The military conducted experiments to see if fear could be eradicated from the human response mechanism. Answer? No. Warranted fear is necessary; it keeps us alive. There are things that can harm or kill us; situations that put us at risk. These should be feared, eliminated, defeated, or protected against. A serious virus deadly to at-risk groups is one of them. 

Unwarranted fear or unrelenting anxiety only keeps us worried. It’s debilitating with no  protective benefit. It fears fear. 

Scripture speaks of fear—both of appropriately targeted fear and of wasteful worry and anxiety. It begins with  the “fear of” (reverence for) God. In Psalm 111:10, Proverbs 14:26,27, and Proverbs 19:23 we are reminded that God is the beginning of  wisdom; the source of life; our shelter; and our peace. 

The difference between fear and reverence is that fear rightly motivates us to run from what can harm us; reverence invites us to take shelter in He who is powerfully for us even in the midst of what is frightening. The biblical figure, Job, who endured bruising hardship and suffering said, “Though he slay me, yet will I trust in him” (Job 13:15). 

 Jesus invites us to take shelter in Him: “Come to me, all you who are weary and burdened, and I will give you rest. Take my yoke upon you and learn from me, for I am gentle and humble in heart, and you will find rest for your souls. For my yoke is perfectly fitted and my burden is light” (Matthew 11:28-30)  

The Apostle Paul, who endured hostile opposition, false accusation, pursuit, beatings, imprisonment, stoning, and being left for dead, wrote:  “…be anxious about nothing, but in everything by prayer and supplication with thanksgiving let your requests be made known to God. And the peace of God, which surpasses all understanding, will guard your hearts and your minds in Christ Jesus.” (Philippians 4:6,7) 

So, yes, we are wise to fear what should be feared; let us protect ourselves and others in the ways God has enabled us to do so. And let us revere and trust in the  Lord who loves and motivates courageous love, for “God gave us a spirit not of fear but of power and love and self-control.” (2 Tim 1:7) 

Let us run from what can harm us, and run to Him who  wills to comfort, help, and save us. Then,May the God of hope fill you with all joy and peace as you trust in him, so that you may overflow with hope by the power of the Holy Spirit.” (Romans 15:13) 

What the Heck is “the Gospel?”

The word “gospel” can conjure up images of a judgmental preacher in a bad suit waving a Bible overhead and hatefully denouncing sinners. Ironically, in contrast to that picture, the literal translation of “gospel” is “good news.”  That good news can be illustrated, in part, by the Venn diagram in the header.

The good news is that God has met in Jesus Christ the spiritual longing that every human feels and may try to fill with things incapable of occupying it. Financial, social, physical, intellectual, relational, emotional, and recreational pursuits—as important and satisfying as they can be (witness Kansas City’s Super Bowl win)— cannot fill the spiritual longing shaped like Christ. The gospel is the answer to that stubborn  emptiness that refuses to be filled by worthy pursuits or worthless distractions.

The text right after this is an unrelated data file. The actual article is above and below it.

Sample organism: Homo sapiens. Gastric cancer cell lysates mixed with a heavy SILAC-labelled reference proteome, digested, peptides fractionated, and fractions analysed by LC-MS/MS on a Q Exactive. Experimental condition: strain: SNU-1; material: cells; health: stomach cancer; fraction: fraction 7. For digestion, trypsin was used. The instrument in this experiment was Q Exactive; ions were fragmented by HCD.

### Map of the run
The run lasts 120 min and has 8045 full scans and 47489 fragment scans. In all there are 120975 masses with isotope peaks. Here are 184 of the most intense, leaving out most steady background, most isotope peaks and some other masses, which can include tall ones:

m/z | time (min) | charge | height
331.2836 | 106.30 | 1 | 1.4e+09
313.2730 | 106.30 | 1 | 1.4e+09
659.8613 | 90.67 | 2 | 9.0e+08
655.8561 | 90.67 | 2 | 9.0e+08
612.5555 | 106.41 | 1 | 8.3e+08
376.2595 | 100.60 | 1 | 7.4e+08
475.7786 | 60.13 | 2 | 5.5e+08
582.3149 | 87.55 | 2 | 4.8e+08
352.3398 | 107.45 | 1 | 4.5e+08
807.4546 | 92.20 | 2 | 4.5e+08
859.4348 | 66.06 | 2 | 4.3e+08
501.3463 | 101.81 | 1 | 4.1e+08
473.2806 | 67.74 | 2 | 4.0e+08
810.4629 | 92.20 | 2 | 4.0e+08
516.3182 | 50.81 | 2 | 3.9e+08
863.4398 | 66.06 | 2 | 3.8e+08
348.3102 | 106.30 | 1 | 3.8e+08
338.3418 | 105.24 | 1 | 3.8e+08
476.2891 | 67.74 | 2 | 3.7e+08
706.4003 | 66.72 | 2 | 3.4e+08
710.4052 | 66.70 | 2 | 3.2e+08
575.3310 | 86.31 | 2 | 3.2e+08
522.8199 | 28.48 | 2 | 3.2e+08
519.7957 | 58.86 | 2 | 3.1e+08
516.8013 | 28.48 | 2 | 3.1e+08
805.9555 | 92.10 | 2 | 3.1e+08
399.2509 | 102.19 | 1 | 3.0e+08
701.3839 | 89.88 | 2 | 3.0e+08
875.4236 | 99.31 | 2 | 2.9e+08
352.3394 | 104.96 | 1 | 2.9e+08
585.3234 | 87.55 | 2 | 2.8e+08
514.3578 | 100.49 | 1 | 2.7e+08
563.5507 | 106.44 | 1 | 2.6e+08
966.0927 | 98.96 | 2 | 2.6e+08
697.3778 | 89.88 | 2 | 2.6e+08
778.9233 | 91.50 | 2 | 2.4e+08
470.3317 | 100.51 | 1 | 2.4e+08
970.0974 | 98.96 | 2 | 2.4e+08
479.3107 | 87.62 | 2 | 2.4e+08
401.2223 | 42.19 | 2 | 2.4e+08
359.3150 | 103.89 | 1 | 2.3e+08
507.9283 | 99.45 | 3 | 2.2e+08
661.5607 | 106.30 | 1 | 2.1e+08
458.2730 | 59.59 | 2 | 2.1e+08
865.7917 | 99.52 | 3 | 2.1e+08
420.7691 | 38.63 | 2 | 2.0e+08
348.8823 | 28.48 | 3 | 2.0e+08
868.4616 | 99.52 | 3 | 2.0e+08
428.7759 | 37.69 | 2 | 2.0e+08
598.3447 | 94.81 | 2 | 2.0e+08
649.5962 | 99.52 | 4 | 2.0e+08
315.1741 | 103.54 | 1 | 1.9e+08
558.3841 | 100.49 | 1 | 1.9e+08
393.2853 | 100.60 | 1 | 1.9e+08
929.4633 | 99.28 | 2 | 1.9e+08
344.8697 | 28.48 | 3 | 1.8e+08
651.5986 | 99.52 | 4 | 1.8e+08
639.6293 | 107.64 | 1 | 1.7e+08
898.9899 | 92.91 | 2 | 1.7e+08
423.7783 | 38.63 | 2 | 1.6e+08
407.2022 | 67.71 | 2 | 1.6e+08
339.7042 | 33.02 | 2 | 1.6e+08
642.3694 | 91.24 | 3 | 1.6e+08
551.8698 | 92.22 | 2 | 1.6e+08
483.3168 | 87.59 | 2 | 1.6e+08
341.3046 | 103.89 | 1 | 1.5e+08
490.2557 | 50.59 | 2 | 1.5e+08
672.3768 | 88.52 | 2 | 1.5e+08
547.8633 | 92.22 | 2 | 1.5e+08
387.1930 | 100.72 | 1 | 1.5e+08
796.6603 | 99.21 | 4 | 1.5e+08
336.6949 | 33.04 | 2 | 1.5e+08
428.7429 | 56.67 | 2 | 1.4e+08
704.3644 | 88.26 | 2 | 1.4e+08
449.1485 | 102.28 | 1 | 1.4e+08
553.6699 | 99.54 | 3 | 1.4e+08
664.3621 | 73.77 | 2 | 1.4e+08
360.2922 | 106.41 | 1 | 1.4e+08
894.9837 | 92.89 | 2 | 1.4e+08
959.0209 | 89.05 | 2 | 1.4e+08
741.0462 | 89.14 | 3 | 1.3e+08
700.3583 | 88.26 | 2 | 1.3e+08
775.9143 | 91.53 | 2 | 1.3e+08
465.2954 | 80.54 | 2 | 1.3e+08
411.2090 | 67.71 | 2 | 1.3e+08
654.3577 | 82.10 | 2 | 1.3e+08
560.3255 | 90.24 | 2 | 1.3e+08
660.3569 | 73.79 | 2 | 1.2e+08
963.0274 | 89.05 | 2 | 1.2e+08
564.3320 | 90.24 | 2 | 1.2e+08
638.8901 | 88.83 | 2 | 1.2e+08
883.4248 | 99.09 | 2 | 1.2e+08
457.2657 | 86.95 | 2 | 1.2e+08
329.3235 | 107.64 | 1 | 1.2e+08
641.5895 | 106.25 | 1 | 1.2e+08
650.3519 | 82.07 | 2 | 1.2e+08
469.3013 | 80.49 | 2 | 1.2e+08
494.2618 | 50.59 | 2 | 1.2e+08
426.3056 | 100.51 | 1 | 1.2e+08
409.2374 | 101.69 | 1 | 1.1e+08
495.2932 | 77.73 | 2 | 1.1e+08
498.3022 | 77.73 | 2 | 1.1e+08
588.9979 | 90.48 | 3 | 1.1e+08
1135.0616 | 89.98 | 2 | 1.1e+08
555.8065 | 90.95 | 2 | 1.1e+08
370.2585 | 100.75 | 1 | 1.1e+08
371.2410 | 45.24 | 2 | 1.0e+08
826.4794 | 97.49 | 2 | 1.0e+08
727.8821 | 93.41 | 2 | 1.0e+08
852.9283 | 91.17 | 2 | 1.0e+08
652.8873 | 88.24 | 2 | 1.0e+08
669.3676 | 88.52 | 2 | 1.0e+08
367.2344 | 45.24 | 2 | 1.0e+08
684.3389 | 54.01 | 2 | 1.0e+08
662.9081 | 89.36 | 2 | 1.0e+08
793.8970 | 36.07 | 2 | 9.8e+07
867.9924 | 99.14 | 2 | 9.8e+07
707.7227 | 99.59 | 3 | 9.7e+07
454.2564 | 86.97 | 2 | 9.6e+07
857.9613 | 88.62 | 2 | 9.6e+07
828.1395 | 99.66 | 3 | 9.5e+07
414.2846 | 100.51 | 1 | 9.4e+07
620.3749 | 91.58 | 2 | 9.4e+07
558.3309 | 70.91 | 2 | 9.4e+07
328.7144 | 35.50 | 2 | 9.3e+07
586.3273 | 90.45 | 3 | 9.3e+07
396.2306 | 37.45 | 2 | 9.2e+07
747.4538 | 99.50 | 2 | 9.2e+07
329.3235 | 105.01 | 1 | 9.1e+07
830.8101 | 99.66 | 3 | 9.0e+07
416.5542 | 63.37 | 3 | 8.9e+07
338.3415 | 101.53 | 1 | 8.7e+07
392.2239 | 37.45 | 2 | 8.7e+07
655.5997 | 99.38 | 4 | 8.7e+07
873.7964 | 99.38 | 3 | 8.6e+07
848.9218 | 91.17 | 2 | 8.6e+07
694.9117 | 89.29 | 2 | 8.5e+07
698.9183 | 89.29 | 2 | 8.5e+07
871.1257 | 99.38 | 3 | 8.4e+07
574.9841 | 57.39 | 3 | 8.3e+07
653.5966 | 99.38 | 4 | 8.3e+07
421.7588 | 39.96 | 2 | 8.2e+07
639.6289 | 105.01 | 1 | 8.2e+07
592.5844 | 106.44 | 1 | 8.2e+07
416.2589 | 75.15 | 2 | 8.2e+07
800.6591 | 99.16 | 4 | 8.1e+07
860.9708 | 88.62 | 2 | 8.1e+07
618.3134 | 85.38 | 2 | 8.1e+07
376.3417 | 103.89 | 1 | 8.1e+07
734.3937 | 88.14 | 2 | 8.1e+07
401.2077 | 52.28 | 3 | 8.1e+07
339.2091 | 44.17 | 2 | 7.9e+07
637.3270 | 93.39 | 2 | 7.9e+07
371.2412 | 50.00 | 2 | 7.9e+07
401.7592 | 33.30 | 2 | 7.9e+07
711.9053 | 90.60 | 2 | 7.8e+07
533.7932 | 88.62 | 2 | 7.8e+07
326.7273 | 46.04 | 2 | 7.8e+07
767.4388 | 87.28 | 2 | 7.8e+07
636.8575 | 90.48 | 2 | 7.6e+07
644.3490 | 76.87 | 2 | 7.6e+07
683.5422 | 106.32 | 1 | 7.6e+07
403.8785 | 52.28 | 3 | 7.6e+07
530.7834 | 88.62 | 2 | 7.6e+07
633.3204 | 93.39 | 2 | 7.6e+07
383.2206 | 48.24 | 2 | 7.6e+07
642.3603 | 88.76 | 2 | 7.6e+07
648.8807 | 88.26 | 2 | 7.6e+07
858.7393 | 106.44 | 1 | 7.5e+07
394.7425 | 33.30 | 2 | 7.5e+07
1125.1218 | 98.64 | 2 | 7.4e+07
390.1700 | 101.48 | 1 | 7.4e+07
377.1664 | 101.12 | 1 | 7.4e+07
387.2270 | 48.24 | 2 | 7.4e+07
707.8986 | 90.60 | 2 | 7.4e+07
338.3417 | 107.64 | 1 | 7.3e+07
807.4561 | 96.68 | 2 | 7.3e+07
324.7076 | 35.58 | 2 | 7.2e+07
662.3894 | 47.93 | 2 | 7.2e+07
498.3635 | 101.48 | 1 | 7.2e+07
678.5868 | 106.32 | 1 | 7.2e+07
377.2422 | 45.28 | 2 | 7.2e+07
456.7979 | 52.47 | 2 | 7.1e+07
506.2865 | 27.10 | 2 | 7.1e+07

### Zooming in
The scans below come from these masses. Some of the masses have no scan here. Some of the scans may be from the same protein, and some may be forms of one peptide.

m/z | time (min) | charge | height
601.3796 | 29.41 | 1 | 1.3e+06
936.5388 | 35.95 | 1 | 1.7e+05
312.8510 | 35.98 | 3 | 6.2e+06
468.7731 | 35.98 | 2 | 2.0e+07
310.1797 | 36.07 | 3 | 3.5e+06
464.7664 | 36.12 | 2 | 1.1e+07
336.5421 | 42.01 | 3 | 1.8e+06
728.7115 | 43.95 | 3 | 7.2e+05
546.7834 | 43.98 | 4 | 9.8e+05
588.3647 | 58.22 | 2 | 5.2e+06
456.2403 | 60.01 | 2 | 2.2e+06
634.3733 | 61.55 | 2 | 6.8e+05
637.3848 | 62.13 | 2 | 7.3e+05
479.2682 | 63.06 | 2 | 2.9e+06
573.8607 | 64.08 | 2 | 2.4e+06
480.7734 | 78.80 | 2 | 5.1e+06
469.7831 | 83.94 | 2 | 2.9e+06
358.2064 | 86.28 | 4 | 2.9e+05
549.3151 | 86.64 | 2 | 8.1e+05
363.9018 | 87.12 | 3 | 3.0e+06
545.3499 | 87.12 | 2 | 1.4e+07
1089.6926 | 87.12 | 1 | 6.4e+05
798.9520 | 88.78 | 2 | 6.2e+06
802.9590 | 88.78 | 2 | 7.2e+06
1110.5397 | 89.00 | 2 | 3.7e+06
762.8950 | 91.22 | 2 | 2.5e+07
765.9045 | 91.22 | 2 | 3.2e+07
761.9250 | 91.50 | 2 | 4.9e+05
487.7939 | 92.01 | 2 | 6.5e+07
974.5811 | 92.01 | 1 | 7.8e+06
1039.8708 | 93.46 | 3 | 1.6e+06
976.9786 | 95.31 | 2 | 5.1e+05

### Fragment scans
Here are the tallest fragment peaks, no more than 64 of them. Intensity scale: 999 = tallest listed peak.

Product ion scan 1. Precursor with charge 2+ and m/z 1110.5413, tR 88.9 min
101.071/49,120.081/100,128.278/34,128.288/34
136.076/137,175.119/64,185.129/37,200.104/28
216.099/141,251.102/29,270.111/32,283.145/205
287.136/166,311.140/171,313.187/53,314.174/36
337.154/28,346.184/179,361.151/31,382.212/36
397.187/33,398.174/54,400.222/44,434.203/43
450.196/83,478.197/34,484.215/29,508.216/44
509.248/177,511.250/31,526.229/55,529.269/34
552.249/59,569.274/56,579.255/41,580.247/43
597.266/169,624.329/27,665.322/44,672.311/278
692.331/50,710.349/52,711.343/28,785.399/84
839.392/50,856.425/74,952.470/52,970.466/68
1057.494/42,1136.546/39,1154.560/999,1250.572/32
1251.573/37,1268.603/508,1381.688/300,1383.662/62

To be clear, that interior void is in the shape of Christ, not religion. Religion is man’s  attempt to draw near to God, while the ” gospel” is the good news that in Christ God came to us. Religion properly focused on developing our spiritual closeness to Christ can help, but is itself not the focus, nor was religious practice Christ’s focus while on earth. Listening to and heeding his Father was his focus. 

When people offer reasons for not liking church or religion, I can almost always agree with their reasons. The institutional church has not always represented Christ well, and often does not still, today. But those reasons don’t change who Jesus is. Most people—even people who eschew religion—admire, respect, or even love Jesus. And it is Jesus as he is who fills our spiritual longing. That said, a church focused on him can offer a supportive community essential to growth in mutual relationship with Christ.

So, back to the question, “What the heck is ‘the gospel?'” The gospel is that in Jesus Christ, God entered human form so that people could understand God; the gospel is that Jesus suffered hardship, temptation, and death, just like ourselves, yet was without sin, unlike ourselves. Since he had no sin to separate him from the “godhead” (Father, Son and Holy Spirit), the grave had no hold on him and he took up his life again. (This is why the disciples who abandoned him at his arrest went to their deaths refusing to deny him  as risen Lord and God-incarnate (Immanuel) (Matthew 1:23). Christ then transferred his payment for sin (of which he uniquely had none) to us who need it (1 John 2:2). Acceptance of that free gift of forgiveness secured by Christ’s atonement for sin on our behalf is what it means to be or become a Christian. It is that dependence (faith) on Christ’s forgiveness through no merit of our own that fills that spiritual void and gives us identity and purpose other areas of life cannot.